The International Criminal Court made history in March of 2009 by issuing an arrest warrant for a sitting head of state, Omar Al Bashir, the President of Sudan. The warrant for his arrest was based on allegations of war crimes and crimes against humanity. The pre-trial chamber though declined to issue a warrant for the charge of genocide, finding at the time that the prosecutor had not established sufficient evidence of genocidal intent.
Today the appeals chamber of the ICC issued a decision, available here, determining that the pre-trial chamber erred by using the wrong standard for making its determination. The pre-trial chamber decided that since genocidal intent was only one of the reasonable inferences based on the evidence submitted and that a warrant should not issue for genocide. The appeals chamber reasoned that the pre-trial chamber read in too high a requirement when reading the statute’s requirement that a warrant of arrest required “reasonable grounds to believe” that a crime within the jurisdiction of the court occurred.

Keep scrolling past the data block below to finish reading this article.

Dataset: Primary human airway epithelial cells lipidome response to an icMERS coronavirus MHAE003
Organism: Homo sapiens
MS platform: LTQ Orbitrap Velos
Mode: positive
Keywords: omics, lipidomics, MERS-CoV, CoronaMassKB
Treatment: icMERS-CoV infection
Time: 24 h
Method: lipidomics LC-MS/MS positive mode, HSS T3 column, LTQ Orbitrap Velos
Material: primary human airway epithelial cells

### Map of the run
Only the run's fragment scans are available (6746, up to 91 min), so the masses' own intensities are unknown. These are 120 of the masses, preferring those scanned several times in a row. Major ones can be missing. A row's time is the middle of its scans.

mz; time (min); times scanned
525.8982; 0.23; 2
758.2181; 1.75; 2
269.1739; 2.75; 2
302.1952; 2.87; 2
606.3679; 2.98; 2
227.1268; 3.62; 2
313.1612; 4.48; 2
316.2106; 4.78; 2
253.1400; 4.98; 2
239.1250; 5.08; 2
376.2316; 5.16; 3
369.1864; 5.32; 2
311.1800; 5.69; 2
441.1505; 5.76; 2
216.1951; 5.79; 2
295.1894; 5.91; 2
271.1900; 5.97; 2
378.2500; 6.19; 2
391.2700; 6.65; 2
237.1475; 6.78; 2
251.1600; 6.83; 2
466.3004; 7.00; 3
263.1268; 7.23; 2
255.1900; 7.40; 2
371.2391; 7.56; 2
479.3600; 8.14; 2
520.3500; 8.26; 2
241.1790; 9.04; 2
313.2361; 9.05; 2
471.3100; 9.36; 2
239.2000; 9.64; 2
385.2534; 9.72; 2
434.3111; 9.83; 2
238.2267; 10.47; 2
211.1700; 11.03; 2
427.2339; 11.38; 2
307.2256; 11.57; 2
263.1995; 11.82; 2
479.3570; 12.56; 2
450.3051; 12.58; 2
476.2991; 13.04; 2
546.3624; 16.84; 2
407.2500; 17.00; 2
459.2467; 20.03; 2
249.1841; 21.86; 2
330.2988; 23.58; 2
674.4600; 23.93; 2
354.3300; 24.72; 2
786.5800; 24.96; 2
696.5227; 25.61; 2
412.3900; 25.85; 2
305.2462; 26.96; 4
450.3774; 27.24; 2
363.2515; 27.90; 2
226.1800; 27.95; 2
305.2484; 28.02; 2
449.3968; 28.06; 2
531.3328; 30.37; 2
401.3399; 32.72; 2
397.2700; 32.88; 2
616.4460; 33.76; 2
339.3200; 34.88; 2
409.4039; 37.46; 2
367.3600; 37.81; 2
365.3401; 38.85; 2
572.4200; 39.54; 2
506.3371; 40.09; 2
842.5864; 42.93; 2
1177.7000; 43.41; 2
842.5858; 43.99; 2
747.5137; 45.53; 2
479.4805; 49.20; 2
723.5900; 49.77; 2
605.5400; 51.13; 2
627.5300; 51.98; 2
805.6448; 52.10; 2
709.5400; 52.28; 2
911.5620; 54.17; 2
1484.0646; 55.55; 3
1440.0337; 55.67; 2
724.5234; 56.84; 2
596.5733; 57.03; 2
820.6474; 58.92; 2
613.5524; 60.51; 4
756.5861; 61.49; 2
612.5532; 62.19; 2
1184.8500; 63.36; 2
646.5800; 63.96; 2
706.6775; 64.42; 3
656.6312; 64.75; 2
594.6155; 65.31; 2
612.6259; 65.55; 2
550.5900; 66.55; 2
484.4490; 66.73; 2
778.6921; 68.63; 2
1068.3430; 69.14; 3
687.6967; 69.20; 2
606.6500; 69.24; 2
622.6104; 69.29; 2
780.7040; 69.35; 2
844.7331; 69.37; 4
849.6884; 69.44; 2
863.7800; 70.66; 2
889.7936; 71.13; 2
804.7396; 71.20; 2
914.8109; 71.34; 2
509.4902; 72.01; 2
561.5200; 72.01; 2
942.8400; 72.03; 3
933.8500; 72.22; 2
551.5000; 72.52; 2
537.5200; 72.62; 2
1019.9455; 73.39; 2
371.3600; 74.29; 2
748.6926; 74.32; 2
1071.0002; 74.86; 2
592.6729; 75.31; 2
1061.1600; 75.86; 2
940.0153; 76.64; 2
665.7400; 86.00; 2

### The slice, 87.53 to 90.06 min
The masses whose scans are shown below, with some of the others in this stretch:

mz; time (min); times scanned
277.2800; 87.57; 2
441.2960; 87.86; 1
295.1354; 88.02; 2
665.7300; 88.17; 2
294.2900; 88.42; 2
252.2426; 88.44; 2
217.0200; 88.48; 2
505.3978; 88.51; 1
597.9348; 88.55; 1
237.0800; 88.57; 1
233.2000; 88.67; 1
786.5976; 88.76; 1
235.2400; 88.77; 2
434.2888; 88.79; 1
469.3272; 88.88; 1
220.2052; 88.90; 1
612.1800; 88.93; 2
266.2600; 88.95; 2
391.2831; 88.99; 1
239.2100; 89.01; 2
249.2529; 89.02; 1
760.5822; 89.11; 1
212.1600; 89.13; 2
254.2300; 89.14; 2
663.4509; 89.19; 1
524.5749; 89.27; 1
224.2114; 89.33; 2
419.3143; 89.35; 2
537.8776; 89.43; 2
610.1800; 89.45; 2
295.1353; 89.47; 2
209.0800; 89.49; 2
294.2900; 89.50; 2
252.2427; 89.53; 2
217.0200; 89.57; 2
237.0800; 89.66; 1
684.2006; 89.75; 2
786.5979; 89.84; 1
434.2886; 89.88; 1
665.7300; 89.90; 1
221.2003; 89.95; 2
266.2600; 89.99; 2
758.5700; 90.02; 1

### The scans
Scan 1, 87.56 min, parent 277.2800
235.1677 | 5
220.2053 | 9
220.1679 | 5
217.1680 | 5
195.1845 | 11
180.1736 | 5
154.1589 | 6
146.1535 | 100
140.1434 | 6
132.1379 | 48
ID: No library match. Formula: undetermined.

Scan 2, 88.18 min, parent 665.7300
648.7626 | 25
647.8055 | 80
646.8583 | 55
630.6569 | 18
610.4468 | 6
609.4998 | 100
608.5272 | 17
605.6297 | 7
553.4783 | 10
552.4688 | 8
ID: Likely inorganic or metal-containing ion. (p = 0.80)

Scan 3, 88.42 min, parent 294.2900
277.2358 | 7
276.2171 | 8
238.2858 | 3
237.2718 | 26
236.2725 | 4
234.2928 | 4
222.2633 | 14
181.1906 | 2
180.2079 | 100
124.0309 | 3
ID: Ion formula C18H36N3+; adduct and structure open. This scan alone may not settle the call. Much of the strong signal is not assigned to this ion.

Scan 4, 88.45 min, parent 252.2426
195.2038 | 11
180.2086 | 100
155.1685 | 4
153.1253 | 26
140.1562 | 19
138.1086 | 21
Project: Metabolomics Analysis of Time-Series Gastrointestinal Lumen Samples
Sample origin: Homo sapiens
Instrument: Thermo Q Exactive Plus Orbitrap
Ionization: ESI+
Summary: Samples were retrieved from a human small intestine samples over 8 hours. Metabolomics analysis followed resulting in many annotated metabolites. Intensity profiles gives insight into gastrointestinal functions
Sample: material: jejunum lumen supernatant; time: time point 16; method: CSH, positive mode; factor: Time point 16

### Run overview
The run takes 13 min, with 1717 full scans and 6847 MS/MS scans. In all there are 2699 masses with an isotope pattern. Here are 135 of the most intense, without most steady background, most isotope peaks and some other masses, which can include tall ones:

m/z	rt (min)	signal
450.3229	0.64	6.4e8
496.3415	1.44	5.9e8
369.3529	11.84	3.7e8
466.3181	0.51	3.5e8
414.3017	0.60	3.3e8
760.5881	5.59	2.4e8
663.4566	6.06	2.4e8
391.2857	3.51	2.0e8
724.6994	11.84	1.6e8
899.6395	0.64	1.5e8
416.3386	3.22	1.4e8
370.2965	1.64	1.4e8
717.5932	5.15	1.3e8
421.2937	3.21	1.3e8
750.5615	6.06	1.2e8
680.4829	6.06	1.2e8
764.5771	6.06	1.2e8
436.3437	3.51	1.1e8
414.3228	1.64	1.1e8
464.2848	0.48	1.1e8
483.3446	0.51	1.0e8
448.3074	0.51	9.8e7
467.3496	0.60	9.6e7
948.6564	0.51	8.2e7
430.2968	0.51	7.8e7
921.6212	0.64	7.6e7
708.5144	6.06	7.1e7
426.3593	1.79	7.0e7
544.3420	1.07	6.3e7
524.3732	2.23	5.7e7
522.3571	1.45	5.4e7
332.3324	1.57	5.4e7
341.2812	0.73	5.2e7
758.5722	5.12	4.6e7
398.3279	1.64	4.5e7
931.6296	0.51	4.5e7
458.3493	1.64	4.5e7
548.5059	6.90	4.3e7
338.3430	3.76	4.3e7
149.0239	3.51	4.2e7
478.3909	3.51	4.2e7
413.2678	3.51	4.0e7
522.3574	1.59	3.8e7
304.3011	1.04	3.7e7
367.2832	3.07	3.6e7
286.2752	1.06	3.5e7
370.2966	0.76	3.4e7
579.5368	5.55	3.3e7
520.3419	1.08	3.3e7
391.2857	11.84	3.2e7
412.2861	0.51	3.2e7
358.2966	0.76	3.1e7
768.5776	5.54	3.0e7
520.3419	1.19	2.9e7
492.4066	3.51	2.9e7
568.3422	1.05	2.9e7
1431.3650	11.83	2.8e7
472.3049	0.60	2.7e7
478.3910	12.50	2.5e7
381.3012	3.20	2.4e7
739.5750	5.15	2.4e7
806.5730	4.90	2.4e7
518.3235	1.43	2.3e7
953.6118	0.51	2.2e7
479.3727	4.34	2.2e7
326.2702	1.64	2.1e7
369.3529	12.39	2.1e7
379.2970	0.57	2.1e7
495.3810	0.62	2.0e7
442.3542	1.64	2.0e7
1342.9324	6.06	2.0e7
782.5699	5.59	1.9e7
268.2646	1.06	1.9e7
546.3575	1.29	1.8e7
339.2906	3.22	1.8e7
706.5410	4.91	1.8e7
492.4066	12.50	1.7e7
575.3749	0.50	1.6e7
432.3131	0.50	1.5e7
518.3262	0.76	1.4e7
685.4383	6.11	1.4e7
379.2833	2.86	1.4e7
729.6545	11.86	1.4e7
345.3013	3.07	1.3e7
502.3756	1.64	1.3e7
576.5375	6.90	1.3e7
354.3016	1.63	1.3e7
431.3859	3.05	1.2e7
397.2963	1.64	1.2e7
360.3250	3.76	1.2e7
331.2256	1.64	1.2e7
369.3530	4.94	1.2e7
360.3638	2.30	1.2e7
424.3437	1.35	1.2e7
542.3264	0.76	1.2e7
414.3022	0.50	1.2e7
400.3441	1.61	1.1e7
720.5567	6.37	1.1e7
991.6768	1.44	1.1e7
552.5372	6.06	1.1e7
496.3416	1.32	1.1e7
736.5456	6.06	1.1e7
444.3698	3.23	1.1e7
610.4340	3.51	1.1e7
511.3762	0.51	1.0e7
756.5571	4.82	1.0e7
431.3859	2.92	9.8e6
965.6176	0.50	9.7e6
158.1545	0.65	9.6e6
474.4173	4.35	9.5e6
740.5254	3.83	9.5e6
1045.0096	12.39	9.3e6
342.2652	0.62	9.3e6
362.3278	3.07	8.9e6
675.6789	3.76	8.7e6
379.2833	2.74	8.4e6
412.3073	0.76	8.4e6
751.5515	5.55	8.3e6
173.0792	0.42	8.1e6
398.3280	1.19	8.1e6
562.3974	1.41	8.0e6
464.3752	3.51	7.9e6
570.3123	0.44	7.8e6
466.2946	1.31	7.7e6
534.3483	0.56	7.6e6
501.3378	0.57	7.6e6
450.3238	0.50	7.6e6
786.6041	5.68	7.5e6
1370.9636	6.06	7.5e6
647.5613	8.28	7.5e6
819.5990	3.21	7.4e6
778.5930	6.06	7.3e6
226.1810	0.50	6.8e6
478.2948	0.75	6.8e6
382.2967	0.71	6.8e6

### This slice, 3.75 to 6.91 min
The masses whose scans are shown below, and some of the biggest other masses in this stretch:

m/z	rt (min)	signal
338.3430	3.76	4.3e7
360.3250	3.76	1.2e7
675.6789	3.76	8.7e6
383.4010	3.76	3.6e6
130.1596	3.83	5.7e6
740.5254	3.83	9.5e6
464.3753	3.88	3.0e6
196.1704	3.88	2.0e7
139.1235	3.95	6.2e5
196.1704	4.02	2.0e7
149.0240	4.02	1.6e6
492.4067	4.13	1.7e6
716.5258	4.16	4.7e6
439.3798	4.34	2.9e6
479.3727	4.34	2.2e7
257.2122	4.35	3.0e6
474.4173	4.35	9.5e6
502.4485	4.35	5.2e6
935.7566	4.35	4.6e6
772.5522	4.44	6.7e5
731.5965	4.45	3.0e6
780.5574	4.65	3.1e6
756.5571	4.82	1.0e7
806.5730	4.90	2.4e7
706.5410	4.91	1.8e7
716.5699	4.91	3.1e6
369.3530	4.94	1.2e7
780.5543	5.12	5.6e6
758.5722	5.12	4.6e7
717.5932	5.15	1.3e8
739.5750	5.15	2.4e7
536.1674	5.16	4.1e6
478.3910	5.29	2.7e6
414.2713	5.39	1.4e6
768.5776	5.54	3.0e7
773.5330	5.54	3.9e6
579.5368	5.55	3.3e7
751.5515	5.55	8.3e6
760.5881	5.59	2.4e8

The appeals chamber said the pre-trial chamber’s determination effectively required the prosecutor to establish its case beyond a reasonable doubt and “disprove any other reasonable conclusions.” The appeals chamber determined that this effectively required a trial standard of proof at the issuance of an arrest warrant and did not recognize the statute’s escalating standards of proof, “reasonable grounds to believe” at the warrant stage, “substantial grounds to believe” at the confirmation of charges stage and “beyond reasonable doubt” for a conviction at trial.
The appeals chamber did not issue a warrant based on charges of genocide but sent the matter back to the pre-trial chamber for a determination based on whether or not there are reasonable grounds to believe that Bashir and the Government of acted with genocidal intent in Darfur. The court’s press release summary of the decision is available here.